Today is Independence Day. If you live in the U.S, you are probably spending this day not working, and using it however you want.
I think I can speak for most when I say that vacation days are appreciated by all working Americans. Recently, I came across an article that spoke of some companies now granting unlimited vacations. Is this not the ultimate dream? A job that gives you the ability to decide when and how much vacation you can take, and you can take as much as you want! You may think that anyone would prefer this option over the standard two weeks paid time off.
But actually, we're much more complicated than that, as the article shows that in companies where this is practiced, they find that their employees take less time off, not more! Why would this be? Most people struggle with internalized moral principles that prevent them from giving themselves what they think they want out of fear of losing respect as a good employee-after all, this privilege is given to you because your manager "trusts" you. Indeed, the unlimited policy expects you to know how to use it appropriately, and thus you can't fully enjoy the benefit because of an irritating side effect called guilt and shame.
I have noticed that many of my clients who work in tech companies with unlimited vacations and other flexible benefits, feel anxious about their work performance. They struggle with perfectionism, over-working, self-doubt, procrastination. And after they leave the office, work is still on their minds. When I ask what their manager says, often times they will say that their manager thinks they are doing fine, or that they don't have a manager to ask. It would seem that my clients feel that the responsibility of management is theirs, a responsibility that comes with some emotional baggage. Their inner-managers are critical and demanding.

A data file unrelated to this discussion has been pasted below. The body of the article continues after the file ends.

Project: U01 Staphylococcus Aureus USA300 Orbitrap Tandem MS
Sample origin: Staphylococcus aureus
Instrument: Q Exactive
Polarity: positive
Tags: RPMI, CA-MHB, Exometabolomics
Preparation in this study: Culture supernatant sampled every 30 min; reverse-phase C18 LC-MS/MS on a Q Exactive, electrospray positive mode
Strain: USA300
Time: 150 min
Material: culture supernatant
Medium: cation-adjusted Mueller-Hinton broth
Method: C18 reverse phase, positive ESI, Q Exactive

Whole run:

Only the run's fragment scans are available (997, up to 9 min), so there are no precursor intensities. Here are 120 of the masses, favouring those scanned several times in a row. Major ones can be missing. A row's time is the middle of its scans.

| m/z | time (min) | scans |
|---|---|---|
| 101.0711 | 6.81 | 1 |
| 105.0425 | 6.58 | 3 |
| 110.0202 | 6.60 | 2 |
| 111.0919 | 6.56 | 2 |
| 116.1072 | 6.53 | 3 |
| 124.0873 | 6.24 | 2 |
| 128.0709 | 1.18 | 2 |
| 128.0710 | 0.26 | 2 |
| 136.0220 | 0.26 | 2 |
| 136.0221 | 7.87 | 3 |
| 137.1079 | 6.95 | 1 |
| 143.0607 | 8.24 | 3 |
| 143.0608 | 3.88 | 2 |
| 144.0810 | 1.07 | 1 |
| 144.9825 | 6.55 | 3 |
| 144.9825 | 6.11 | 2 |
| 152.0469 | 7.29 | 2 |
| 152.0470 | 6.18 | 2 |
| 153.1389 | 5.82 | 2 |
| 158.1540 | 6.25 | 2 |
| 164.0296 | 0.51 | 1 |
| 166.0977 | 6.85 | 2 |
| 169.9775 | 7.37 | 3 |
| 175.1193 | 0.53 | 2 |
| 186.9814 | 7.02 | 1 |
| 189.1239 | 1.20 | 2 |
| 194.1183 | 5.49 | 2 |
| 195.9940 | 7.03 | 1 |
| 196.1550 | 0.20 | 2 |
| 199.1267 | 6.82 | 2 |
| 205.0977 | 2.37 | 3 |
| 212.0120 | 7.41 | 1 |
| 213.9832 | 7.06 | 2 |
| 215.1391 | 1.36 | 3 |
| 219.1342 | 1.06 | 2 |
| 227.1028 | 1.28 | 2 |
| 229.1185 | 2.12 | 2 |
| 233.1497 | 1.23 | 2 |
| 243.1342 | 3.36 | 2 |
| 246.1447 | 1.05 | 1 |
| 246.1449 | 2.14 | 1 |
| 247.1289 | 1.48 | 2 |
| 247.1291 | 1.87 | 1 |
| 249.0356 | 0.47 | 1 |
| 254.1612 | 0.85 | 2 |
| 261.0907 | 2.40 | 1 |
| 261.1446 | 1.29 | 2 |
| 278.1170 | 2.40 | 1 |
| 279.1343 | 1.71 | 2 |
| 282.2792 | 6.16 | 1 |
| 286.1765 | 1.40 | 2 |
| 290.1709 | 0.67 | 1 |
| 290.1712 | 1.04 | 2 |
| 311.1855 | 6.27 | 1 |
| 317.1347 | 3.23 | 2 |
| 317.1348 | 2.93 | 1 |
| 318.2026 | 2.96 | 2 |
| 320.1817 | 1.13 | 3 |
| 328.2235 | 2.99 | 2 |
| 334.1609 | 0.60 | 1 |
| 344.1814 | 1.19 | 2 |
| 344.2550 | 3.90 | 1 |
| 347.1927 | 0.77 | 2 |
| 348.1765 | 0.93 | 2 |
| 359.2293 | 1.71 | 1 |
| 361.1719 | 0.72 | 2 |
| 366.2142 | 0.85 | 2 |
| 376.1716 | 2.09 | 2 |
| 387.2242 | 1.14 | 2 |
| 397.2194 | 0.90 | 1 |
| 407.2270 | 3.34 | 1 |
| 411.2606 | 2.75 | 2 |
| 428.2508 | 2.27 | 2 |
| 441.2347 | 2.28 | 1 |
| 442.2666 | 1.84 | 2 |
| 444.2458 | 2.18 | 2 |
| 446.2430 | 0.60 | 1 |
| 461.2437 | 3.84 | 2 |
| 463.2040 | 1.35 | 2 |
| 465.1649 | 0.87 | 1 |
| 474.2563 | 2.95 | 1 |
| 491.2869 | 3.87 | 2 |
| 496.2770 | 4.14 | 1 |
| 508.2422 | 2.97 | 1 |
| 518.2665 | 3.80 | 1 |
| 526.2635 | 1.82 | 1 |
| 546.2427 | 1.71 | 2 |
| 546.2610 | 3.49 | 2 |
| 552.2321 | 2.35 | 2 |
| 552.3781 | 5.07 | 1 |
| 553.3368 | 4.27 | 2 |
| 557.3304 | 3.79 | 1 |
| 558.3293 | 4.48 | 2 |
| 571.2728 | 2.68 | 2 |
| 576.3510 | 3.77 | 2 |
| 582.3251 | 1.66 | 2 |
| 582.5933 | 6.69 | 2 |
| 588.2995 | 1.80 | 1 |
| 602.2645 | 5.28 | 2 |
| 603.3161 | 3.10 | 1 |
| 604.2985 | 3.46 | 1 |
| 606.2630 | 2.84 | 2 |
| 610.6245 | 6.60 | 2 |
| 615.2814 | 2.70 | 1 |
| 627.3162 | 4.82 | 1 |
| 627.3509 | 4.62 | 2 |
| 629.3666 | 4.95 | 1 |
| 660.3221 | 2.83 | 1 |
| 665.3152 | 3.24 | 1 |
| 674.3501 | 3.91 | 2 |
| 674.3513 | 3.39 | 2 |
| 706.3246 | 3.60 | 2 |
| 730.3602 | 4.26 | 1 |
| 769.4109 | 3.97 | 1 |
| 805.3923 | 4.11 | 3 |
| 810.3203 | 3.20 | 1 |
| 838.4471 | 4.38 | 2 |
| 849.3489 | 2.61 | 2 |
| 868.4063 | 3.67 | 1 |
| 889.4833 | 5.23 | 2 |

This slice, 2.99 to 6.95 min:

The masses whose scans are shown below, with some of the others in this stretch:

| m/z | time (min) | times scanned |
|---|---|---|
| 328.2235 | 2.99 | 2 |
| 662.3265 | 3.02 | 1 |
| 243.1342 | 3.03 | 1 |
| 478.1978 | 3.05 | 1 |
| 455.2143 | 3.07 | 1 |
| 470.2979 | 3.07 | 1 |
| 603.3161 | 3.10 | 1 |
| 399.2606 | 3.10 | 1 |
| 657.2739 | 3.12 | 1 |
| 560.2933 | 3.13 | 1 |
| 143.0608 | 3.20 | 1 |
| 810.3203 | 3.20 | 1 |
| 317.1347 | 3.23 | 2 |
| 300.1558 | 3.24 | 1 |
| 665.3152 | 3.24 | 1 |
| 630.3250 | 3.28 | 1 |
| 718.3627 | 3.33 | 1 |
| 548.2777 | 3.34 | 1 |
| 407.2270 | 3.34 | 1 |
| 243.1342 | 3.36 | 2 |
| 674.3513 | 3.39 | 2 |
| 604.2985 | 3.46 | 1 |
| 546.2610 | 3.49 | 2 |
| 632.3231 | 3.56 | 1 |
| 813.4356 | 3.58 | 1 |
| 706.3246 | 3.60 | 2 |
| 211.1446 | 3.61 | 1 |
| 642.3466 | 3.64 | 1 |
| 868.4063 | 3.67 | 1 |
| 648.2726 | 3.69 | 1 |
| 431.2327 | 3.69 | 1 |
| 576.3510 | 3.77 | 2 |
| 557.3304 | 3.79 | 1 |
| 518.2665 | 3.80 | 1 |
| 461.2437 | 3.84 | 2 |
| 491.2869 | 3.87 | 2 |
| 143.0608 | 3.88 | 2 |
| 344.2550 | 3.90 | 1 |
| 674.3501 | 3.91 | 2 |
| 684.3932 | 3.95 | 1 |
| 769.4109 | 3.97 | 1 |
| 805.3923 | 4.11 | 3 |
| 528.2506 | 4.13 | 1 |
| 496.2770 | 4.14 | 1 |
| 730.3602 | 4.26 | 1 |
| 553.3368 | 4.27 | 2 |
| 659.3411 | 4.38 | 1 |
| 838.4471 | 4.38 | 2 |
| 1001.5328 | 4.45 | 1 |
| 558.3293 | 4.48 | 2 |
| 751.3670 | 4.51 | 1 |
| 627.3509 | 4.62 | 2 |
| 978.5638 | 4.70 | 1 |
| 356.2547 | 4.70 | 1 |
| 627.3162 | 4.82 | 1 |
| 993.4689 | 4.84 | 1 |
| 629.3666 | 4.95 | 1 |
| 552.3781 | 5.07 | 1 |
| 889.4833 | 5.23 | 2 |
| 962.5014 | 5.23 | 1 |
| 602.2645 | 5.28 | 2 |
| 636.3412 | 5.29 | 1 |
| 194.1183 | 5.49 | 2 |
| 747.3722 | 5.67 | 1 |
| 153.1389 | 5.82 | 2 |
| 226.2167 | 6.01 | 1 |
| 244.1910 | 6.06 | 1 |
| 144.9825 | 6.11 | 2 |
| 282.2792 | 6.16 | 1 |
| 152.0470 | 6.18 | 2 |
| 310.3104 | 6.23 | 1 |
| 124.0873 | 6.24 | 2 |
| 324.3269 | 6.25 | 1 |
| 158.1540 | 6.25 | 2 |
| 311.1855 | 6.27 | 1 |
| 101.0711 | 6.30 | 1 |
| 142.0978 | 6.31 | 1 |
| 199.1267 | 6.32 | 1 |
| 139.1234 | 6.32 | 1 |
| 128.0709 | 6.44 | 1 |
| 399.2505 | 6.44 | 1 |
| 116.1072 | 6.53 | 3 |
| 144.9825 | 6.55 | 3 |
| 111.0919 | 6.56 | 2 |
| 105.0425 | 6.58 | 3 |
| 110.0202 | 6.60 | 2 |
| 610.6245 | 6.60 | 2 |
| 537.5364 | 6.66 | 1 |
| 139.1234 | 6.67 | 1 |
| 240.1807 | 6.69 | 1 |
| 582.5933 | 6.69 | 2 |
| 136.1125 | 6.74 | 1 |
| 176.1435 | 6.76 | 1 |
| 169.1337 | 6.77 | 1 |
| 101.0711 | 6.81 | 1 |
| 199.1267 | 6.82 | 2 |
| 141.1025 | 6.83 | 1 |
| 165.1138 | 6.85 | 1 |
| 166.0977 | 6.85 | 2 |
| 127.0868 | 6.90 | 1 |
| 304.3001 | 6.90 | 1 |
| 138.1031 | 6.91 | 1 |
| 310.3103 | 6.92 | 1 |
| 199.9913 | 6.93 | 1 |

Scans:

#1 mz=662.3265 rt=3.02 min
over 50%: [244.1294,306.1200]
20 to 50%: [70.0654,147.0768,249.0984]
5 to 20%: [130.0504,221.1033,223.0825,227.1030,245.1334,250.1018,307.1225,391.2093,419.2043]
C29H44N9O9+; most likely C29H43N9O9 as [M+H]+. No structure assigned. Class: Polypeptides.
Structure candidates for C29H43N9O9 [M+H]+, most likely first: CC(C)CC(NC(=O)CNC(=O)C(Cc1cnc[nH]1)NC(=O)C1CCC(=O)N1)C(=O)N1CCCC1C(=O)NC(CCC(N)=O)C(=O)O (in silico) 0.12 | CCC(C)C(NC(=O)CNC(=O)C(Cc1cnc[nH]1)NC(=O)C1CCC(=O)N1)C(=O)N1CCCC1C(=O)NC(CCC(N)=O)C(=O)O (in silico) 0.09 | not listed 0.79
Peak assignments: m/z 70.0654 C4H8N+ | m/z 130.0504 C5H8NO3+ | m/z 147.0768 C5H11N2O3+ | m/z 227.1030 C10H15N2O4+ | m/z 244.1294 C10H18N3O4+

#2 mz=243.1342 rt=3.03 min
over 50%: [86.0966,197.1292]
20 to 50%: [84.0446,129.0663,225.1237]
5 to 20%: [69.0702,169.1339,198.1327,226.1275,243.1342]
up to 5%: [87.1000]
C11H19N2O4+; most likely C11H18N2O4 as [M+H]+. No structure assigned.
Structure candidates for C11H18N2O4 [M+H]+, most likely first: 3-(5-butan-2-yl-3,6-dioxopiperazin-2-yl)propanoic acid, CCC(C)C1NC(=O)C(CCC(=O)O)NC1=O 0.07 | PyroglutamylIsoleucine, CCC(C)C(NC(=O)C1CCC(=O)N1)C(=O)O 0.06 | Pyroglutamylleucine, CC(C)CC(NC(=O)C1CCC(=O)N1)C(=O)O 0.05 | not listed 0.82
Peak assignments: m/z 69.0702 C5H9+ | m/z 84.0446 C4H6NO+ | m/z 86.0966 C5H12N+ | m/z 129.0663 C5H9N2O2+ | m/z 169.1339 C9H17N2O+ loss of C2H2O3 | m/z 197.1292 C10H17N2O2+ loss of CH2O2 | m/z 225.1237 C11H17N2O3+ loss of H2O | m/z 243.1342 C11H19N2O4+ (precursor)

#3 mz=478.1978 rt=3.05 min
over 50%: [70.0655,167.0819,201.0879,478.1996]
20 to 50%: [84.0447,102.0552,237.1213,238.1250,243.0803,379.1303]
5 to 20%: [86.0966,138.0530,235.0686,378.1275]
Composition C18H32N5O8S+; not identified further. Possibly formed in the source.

The hidden irony about independence is that it can sometimes lead us away from our self-interest, because we lose sight of who the "self" really is. If we have the freedom of choice, then we can freely choose...to work for other people?
To understand how you developed your sense of autonomy, you can look at the relationship between a parent and their teenage child. As the teen grows up and starts to assert their independence, their parents set boundaries to teach them what's right versus wrong, and that there are consequences to their actions. Eventually, the teen reaches the age of adulthood and is free to live any way they want, regardless of what their parents think. Through trial and error, they learn how to take care of themselves physically and emotionally, pursue and define their own happiness, and choose the people they want to be influenced by.
But the path to self-reliance is far from easy. We encounter several obstacles, finding ourselves lost, confused, and feeling bad about ourselves and our choices. And then we trick ourselves into thinking we can't live on our own. These are the times when independence is mistaken for loneliness.
Becoming truly independent is a lifelong process of understanding who you are and accepting responsibility for your desires. You permit yourself to seek help and guidance from others again- this time willingly, and admit to not knowing what you thought you knew. It is about examining your values, ideals, fears, aspirations, and yes, your limitations. Finally, we learn how to limit ourselves as the means to personal freedom.
If you want freedom (and unlimited vacations), you also want the responsibilities that come with it. This is exactly what our forefathers knew when they founded democracy.